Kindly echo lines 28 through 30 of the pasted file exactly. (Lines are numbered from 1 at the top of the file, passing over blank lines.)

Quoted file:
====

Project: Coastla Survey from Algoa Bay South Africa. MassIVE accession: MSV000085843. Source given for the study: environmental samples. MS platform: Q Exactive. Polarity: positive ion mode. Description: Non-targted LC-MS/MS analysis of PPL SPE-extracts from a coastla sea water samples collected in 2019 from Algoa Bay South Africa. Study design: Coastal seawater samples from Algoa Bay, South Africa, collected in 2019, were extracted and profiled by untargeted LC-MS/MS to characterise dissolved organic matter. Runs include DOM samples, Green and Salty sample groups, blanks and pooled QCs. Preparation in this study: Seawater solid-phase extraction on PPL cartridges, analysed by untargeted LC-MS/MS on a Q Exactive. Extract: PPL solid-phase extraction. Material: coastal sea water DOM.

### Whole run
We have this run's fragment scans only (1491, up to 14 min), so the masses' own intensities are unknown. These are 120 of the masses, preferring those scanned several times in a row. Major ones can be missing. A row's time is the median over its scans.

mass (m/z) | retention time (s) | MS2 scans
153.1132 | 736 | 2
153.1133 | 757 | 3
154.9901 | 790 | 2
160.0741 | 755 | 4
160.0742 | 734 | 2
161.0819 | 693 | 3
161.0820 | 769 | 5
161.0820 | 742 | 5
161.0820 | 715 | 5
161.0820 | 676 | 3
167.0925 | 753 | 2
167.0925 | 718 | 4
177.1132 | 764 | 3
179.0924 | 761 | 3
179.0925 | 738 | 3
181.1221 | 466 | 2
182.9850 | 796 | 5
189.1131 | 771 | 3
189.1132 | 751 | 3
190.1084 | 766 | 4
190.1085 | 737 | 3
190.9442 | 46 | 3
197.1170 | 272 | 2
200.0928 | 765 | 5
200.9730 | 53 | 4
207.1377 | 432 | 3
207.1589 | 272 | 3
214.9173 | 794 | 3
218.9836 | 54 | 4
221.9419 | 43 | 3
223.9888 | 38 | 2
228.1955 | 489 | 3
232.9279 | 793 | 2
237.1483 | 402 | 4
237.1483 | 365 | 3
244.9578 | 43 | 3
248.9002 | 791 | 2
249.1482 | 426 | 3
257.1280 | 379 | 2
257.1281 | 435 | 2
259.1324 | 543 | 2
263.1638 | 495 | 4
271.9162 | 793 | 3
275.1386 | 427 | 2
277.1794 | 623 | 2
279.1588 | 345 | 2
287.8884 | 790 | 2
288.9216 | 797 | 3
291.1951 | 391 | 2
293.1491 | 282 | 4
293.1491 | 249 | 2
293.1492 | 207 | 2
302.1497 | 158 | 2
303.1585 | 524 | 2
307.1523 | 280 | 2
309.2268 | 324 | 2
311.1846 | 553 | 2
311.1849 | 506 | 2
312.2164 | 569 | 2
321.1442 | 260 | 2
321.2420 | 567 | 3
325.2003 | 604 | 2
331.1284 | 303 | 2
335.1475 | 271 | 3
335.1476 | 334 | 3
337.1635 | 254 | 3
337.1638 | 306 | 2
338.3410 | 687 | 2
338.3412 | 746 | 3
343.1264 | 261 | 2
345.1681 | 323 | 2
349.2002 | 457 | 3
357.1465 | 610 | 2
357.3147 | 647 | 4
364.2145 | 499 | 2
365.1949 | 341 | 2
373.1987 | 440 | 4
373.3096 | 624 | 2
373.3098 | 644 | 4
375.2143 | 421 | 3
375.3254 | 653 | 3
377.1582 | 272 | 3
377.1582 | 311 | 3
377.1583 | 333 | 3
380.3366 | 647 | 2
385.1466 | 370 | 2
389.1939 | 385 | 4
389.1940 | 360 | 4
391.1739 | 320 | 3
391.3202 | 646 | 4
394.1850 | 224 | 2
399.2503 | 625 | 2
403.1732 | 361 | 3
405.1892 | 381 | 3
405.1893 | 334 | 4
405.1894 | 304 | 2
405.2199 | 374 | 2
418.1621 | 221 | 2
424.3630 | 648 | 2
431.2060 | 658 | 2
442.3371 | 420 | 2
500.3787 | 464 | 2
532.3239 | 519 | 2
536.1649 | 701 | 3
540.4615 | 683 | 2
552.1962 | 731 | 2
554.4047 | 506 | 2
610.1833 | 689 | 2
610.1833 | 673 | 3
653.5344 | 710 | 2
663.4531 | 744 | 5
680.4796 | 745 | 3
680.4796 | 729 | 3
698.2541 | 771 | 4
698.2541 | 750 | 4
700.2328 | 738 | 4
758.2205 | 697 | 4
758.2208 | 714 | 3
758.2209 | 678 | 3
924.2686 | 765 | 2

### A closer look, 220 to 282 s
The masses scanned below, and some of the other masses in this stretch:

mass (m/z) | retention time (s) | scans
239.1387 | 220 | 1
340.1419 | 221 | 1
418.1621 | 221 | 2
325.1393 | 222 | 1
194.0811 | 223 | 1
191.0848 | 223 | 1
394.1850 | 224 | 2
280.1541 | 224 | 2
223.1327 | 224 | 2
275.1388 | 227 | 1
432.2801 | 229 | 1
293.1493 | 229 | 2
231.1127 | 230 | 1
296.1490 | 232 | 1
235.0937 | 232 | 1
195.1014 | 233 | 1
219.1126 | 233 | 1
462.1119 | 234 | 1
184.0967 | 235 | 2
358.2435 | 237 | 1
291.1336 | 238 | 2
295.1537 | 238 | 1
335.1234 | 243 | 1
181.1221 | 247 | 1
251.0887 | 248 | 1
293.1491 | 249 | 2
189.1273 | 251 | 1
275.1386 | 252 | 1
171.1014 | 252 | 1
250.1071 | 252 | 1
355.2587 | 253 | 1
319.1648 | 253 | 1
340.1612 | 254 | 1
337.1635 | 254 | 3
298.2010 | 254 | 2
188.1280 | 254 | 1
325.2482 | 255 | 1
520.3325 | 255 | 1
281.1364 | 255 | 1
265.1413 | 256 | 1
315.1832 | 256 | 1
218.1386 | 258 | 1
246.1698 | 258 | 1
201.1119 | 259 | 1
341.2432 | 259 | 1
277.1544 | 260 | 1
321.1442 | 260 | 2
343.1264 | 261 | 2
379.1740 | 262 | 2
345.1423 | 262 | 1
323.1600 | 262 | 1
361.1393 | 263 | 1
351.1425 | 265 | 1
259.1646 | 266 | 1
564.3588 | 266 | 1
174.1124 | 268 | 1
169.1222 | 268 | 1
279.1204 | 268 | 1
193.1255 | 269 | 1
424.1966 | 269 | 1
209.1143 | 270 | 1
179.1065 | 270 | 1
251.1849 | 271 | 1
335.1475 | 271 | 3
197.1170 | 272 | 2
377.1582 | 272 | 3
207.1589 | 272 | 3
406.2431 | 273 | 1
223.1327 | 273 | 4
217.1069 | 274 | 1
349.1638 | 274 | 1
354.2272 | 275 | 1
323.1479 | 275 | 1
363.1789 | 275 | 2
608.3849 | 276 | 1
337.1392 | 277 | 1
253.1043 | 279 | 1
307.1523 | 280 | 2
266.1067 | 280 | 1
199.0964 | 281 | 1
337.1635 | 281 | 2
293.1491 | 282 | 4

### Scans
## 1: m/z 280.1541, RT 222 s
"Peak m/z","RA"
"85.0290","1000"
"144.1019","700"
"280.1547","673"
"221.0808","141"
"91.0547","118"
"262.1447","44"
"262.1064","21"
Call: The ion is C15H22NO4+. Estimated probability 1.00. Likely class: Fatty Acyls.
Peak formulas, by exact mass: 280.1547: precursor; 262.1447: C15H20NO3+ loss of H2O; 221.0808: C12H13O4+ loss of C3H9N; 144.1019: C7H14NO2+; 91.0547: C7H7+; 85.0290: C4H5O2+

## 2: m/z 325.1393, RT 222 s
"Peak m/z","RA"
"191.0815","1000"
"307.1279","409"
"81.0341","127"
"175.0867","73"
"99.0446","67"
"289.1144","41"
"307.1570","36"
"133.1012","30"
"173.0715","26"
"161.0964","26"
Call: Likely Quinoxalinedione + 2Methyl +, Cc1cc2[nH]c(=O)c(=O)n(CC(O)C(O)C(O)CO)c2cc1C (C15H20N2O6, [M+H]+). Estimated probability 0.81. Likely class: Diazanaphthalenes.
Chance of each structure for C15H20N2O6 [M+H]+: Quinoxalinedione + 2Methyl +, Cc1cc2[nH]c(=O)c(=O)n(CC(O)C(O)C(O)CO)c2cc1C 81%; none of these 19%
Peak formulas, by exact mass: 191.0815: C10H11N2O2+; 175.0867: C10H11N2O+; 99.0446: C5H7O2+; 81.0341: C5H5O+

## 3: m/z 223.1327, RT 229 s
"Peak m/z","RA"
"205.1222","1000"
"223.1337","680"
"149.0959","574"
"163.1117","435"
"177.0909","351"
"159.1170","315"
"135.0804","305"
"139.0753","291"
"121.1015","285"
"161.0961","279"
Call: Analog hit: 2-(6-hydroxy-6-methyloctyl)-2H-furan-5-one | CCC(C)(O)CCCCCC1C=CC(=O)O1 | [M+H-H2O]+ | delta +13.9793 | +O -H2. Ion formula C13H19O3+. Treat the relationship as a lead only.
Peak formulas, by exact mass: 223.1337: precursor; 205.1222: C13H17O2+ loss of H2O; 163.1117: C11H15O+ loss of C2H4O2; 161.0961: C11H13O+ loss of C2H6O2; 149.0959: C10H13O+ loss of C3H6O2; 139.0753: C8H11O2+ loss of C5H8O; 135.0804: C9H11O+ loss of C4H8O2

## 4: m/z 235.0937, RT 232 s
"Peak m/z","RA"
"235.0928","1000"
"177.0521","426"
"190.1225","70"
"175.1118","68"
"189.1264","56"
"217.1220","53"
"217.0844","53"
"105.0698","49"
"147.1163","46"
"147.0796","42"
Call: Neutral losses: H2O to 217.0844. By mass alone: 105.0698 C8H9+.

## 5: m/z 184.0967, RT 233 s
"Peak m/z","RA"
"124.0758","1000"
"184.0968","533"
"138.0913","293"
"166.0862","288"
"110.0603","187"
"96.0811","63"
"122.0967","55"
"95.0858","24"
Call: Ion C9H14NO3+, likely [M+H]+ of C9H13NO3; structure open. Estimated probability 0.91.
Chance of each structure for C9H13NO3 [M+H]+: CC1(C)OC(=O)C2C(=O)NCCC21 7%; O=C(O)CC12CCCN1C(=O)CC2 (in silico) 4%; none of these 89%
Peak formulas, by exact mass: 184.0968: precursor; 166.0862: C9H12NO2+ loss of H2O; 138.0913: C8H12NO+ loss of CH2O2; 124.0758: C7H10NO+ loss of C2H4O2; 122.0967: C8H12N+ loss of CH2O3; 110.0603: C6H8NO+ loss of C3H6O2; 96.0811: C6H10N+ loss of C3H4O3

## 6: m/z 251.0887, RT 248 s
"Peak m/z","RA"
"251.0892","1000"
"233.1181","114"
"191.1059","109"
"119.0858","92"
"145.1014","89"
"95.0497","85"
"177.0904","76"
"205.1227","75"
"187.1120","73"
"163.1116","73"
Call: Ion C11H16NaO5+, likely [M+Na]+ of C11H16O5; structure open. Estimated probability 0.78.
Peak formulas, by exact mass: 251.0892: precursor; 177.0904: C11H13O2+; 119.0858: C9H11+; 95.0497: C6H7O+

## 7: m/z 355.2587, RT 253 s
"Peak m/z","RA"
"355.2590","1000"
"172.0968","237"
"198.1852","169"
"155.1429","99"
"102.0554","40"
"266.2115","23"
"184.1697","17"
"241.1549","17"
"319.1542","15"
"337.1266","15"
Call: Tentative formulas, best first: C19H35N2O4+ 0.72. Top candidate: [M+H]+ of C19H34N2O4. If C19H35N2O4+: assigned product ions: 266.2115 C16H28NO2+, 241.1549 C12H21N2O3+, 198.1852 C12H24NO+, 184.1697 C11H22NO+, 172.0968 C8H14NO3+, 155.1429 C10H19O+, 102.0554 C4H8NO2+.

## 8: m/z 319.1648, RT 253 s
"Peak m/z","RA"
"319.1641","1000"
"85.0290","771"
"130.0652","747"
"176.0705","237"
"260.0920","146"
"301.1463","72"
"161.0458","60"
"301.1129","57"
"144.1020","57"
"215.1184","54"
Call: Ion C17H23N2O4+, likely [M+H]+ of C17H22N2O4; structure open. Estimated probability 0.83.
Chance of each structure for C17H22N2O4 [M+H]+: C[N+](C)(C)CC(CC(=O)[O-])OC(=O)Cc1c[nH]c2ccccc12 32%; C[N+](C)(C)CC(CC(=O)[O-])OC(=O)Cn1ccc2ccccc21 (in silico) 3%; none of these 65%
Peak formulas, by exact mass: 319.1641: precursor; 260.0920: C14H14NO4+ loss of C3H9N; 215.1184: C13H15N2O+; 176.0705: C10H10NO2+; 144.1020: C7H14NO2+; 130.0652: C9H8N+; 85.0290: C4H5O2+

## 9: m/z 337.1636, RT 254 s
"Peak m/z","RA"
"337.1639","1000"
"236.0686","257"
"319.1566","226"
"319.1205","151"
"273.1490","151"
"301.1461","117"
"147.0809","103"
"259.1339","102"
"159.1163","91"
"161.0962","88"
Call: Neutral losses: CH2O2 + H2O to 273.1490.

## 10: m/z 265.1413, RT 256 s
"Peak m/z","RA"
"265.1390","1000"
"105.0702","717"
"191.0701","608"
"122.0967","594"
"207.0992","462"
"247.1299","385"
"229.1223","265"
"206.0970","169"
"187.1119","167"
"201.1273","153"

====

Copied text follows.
200.0928 | 765 | 5
200.9730 | 53 | 4
207.1377 | 432 | 3